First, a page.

Thursday, August 9, 2012

As My Data Storage Needs Increase, I Upgrade To The 8 GB DataTraveler Flash Drive!

The Good: Easy to use, Does what it promises, Hard to damage, Good storage capacity
The Bad: Easy to lose or destroy, Often requires proper shutdown, No indicator for data transfer.
The Basics: The Kingston DataTraveler 101 8 GB flash drive holds all I need it to!

While I have, for a long time, used my DataTraveler from Kingston, with 1 GB of storage space (reviewed here!), I recently had reason to upgrade. After five years of using the one flash drive, I needed a little more space. Plus, while the 1 GB drive has worked out fine, I’ve been a bit anxious about it because it now “leans” (the plastic portion is now at about a fifteen degree angle to the metal USB port end).

So, I upgraded to a Kingston Technology DataTraveler 101, an 8 Gigabytes flash drive that runs through USB 2.0.

For those unfamiliar with flash drives, these are convenient little pieces of computer hardware that essentially act as a portable hard drive. They are a male USB port connected plugged into a very small board and it holds any sort of computer information that can be held on a standard hard drive. Because virtually every computer these days has a USB port (the "U" stands for "Universal!") this becomes a remarkably efficient and easy way to transfer information from one computer to another and to walk around with files. Far more durable than floppy discs and easier to transfer information to than a CD-R, the flash drive is a remarkable piece of technology that makes files portable between computers in a way that is often as easy as clicking a flash drive into a USB port!

The Kingston Technology DataTraveler 101 is a two and a quarter inches long by 11/16" wide by 3/8" thick piece of plastic that is red and silver. One end has a USB interface which plugs into any USB port - it is a standard type of port on computers, the flat-looking interface that is rectangular shaped. This end is covered with a metal cap that rotates around the center of the USB flash drive. When traveling, one may keep the male end covered with the metal protector. To access the USB jack, simply rotate the protector away from the top. At the end of the metal protector is a small loop that can be connected to a strap (like a shoestring) that allows one to carry their DataTraveler 101 around their neck (strap of any kind or keychain is NOT included with this flashdrive).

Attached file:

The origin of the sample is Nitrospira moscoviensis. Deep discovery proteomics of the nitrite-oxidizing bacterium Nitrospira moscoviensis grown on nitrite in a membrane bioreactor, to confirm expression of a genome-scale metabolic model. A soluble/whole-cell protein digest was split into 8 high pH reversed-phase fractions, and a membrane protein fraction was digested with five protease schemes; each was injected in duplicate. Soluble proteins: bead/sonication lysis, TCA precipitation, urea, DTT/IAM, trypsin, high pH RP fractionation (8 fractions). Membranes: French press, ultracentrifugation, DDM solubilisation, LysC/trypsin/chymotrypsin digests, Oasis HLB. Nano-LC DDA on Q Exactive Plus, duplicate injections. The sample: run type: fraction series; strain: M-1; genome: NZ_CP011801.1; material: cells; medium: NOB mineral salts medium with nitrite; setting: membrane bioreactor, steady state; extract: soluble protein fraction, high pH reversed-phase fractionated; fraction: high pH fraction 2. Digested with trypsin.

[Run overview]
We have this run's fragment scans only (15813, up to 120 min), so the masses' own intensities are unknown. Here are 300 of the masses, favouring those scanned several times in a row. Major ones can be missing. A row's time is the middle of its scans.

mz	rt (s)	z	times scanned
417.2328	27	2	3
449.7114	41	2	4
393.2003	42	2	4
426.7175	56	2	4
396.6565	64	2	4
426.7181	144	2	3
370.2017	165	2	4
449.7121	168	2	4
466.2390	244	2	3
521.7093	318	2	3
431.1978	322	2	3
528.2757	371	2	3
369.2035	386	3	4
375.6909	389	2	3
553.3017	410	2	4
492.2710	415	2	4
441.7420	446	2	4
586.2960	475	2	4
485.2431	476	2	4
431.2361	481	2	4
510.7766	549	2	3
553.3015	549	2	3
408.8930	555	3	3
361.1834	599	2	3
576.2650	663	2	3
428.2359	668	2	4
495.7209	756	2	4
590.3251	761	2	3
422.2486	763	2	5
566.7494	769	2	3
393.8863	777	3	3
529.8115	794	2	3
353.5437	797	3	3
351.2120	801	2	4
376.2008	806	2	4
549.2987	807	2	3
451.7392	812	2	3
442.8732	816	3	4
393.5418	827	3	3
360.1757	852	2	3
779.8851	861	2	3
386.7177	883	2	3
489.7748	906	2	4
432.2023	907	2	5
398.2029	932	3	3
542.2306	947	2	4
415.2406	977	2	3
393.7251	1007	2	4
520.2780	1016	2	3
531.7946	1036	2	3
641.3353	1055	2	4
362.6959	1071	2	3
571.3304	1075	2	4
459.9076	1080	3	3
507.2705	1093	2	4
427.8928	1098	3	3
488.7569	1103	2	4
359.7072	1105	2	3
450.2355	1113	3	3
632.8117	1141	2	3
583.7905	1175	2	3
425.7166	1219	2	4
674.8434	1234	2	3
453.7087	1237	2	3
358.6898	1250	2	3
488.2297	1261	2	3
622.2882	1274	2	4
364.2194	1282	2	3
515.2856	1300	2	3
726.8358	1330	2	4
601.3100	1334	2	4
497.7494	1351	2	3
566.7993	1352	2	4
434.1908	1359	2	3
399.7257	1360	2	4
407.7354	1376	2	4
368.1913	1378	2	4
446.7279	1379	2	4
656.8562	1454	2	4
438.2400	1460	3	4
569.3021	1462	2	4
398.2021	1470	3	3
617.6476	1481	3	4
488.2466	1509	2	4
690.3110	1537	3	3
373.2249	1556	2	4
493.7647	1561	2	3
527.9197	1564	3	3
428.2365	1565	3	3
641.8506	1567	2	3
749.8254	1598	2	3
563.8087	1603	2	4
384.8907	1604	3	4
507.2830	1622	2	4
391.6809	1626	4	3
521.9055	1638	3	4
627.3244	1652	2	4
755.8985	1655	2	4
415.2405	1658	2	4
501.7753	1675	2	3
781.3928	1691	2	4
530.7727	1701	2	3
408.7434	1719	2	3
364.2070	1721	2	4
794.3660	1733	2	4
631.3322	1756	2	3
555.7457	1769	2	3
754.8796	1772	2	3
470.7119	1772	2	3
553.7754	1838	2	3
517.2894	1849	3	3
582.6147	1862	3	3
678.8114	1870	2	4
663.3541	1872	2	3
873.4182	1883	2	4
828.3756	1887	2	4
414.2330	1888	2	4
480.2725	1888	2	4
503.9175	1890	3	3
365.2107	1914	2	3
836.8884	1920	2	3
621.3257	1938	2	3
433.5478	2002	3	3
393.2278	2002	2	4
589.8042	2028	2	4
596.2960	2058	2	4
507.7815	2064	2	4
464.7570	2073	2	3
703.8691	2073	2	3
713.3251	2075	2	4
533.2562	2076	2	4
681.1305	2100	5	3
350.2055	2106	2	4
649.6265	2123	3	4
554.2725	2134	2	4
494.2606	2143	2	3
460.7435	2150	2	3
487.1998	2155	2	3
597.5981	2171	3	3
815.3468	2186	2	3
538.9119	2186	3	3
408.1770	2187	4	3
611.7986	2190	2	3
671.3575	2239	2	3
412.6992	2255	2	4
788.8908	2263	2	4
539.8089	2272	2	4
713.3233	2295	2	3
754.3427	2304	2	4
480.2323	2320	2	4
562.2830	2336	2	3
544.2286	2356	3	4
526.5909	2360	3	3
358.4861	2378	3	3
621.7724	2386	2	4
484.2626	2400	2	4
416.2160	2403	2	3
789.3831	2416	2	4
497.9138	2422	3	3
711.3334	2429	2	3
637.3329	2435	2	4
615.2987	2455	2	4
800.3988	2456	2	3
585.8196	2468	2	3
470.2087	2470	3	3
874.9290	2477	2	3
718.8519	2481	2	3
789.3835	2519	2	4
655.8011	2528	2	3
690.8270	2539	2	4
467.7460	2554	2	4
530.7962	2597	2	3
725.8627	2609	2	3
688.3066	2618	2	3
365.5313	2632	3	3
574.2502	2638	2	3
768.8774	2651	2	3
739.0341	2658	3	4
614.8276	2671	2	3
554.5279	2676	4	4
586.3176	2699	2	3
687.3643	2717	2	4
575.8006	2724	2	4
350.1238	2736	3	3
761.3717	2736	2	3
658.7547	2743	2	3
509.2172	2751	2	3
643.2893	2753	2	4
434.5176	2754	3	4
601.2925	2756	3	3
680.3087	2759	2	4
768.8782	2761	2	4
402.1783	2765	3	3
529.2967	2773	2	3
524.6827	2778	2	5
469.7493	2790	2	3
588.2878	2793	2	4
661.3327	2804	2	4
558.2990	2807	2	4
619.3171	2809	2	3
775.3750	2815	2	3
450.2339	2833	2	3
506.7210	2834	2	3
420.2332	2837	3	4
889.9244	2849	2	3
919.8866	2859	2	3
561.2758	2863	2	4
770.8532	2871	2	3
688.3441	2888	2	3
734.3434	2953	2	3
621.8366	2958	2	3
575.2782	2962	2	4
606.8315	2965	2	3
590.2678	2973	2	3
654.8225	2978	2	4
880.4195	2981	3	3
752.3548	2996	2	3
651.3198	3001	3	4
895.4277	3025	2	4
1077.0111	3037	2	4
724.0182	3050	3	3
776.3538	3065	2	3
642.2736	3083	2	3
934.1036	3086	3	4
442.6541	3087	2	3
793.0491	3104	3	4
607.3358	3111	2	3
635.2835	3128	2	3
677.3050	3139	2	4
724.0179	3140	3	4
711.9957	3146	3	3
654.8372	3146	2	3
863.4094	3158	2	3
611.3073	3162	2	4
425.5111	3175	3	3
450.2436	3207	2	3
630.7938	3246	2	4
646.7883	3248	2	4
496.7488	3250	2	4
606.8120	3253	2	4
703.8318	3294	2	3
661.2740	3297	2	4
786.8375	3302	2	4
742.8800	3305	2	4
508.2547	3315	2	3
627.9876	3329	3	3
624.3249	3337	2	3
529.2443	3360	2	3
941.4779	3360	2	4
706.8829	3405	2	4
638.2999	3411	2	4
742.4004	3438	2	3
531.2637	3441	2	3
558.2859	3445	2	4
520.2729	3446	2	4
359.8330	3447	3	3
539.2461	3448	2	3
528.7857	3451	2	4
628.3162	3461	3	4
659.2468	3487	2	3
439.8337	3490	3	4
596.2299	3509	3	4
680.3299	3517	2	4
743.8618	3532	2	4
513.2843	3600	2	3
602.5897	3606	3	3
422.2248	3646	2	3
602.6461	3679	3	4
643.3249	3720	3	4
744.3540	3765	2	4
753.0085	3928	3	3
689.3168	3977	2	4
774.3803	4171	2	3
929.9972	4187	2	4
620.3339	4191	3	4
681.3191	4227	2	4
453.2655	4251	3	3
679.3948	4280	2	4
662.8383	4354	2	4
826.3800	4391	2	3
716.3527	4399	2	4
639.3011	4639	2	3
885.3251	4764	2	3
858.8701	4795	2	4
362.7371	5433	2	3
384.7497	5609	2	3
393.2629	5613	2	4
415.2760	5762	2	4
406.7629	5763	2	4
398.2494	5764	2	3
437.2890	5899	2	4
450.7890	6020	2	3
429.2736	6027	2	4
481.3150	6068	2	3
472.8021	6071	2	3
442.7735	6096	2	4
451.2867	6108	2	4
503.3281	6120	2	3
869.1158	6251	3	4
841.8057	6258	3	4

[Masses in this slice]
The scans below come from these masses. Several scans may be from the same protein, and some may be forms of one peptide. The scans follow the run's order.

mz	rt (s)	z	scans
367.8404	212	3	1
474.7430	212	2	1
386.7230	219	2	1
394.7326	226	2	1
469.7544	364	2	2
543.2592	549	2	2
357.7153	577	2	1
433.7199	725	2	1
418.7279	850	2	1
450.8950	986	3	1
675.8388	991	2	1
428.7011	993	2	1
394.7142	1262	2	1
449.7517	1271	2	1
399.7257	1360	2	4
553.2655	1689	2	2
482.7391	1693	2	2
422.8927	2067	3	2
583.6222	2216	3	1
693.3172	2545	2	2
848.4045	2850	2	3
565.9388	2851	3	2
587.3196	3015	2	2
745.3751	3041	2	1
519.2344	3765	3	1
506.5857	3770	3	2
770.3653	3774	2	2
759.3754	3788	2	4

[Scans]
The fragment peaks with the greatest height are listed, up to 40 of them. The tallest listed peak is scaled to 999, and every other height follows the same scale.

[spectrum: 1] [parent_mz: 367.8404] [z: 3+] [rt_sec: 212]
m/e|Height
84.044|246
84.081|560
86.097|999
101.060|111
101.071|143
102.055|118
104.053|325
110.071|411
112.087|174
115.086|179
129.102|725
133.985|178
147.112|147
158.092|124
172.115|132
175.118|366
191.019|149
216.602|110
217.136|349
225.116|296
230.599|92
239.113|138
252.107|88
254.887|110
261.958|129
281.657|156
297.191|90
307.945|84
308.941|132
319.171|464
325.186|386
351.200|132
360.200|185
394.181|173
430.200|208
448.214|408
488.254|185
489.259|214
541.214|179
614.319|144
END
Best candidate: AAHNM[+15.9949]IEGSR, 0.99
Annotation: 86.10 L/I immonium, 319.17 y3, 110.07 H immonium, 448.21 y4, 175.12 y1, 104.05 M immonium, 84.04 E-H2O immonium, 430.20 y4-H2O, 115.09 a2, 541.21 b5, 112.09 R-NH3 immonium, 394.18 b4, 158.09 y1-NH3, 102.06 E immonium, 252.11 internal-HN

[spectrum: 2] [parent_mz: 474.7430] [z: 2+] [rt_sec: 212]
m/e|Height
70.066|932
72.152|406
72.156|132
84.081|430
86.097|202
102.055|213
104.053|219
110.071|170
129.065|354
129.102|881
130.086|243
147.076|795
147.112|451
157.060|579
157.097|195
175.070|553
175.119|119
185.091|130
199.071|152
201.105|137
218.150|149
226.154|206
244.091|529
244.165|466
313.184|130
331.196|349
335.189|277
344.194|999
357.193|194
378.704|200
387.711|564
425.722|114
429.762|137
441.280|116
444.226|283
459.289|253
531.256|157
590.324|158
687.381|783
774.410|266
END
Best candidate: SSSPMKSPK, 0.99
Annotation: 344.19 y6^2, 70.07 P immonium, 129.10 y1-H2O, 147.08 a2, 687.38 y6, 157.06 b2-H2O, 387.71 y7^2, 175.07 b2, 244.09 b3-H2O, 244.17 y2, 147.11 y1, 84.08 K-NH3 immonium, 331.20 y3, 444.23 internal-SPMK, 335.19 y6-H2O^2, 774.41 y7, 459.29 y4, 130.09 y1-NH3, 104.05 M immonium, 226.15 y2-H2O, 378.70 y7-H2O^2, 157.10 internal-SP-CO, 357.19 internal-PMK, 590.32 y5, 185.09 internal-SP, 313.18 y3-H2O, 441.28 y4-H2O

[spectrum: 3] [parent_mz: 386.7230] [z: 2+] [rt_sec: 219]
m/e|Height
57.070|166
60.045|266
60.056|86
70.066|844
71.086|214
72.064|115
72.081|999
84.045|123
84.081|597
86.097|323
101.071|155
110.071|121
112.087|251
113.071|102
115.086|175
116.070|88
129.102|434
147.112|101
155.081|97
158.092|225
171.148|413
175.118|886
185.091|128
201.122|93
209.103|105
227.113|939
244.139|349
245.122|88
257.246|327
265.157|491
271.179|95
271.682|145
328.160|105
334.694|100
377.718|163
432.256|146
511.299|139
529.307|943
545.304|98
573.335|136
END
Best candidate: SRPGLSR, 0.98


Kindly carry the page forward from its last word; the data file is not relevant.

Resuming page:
Whenever you plug the DataTraveler 101 into a computer that has Plug and Play capability (Windows XP or above, according to the back of the card this came on) the computer will register the drive and usually open a window to show the contents of the drive. In Windows, files may be dragged onto the drive or dragged off the drive to copy files to or from the drive. It is seriously that easy. Unlike having to spend minutes loading large files with multiple floppy discs or having the inconvenience of having to find a CD burner for a CD-R/CD-RW, the DataTraveler 101 is literally as easy as plugging in and dragging (or copying) files to it!

I move music files in seconds, save word processed files as fast as to the hard drive and have even stored video files near a whole gigabyte on the DataTraveler 101 to transfer from downloads to my home computer.

The DataTraveler 101 has a 8 GB capacity which means most people can replicate their entire data collection from their primary terminal and save it on here! This makes for a great back-up option in case of fire or disaster or covertly transferring information! I was very pleased that the whole e-mail box I needed to back up was easily transferred to this new drive! The only important functional detail to remember is that if you are plugging it into a PC or other Windows-based system, it must be properly removed from the system using the "Eject" option from the tool bar. Otherwise, some of the files may not open properly.

In addition to Windows-based systems, the DataTraveler 101 plugs into USB ports on Apple computers running Mac OS X 10.5 or above. This means it can be a wonderful interface between any of the music-storing Apple products that have a USB port and a computer! It can also transfer files on Linux v. 2.6 and above.

The DataTraveler 101 is very convenient, though because of its small size, it may easily be lost. I got a strap for it pretty much right away because the red and silver-colored module seems to blend in with virtually everything. A strap comes in handy in that regard and I've found that I tend to be quite glad that I put one on the end loop. Having been schlepping the tiny drive around, I've found that the DataTraveler 101 is handy and durable. I've sat on it, dropped it and nervously spun it around on its strap. This flash drive is not indestructible, but as far as day to day wear goes it may as well be.

With 8 Gigabytes of storage space, this packs a great amount of storage into a very discrete package. Anyone on the go who works with multiple computers will want to get one of these. This drive is inexpensive enough that if you keep an extra one by your bed with your essential computer back-ups, it's convenient enough to grab when you're scooping up the cats and fleeing fire, flood, tornadoes, etc. And as one who has important data to protect, that is exceptionally important to me!

For other flash drive reviews, please check out my takes on:
Lexar Jumpdrive Sport
Tribeca Pinkdrive
ATP Breast Cancer Awareness Flash Drive


For other electronics product reviews, please visit my index page for an organized listing of all of them!

© 2012 W.L. Swarts. May not be reprinted without permission.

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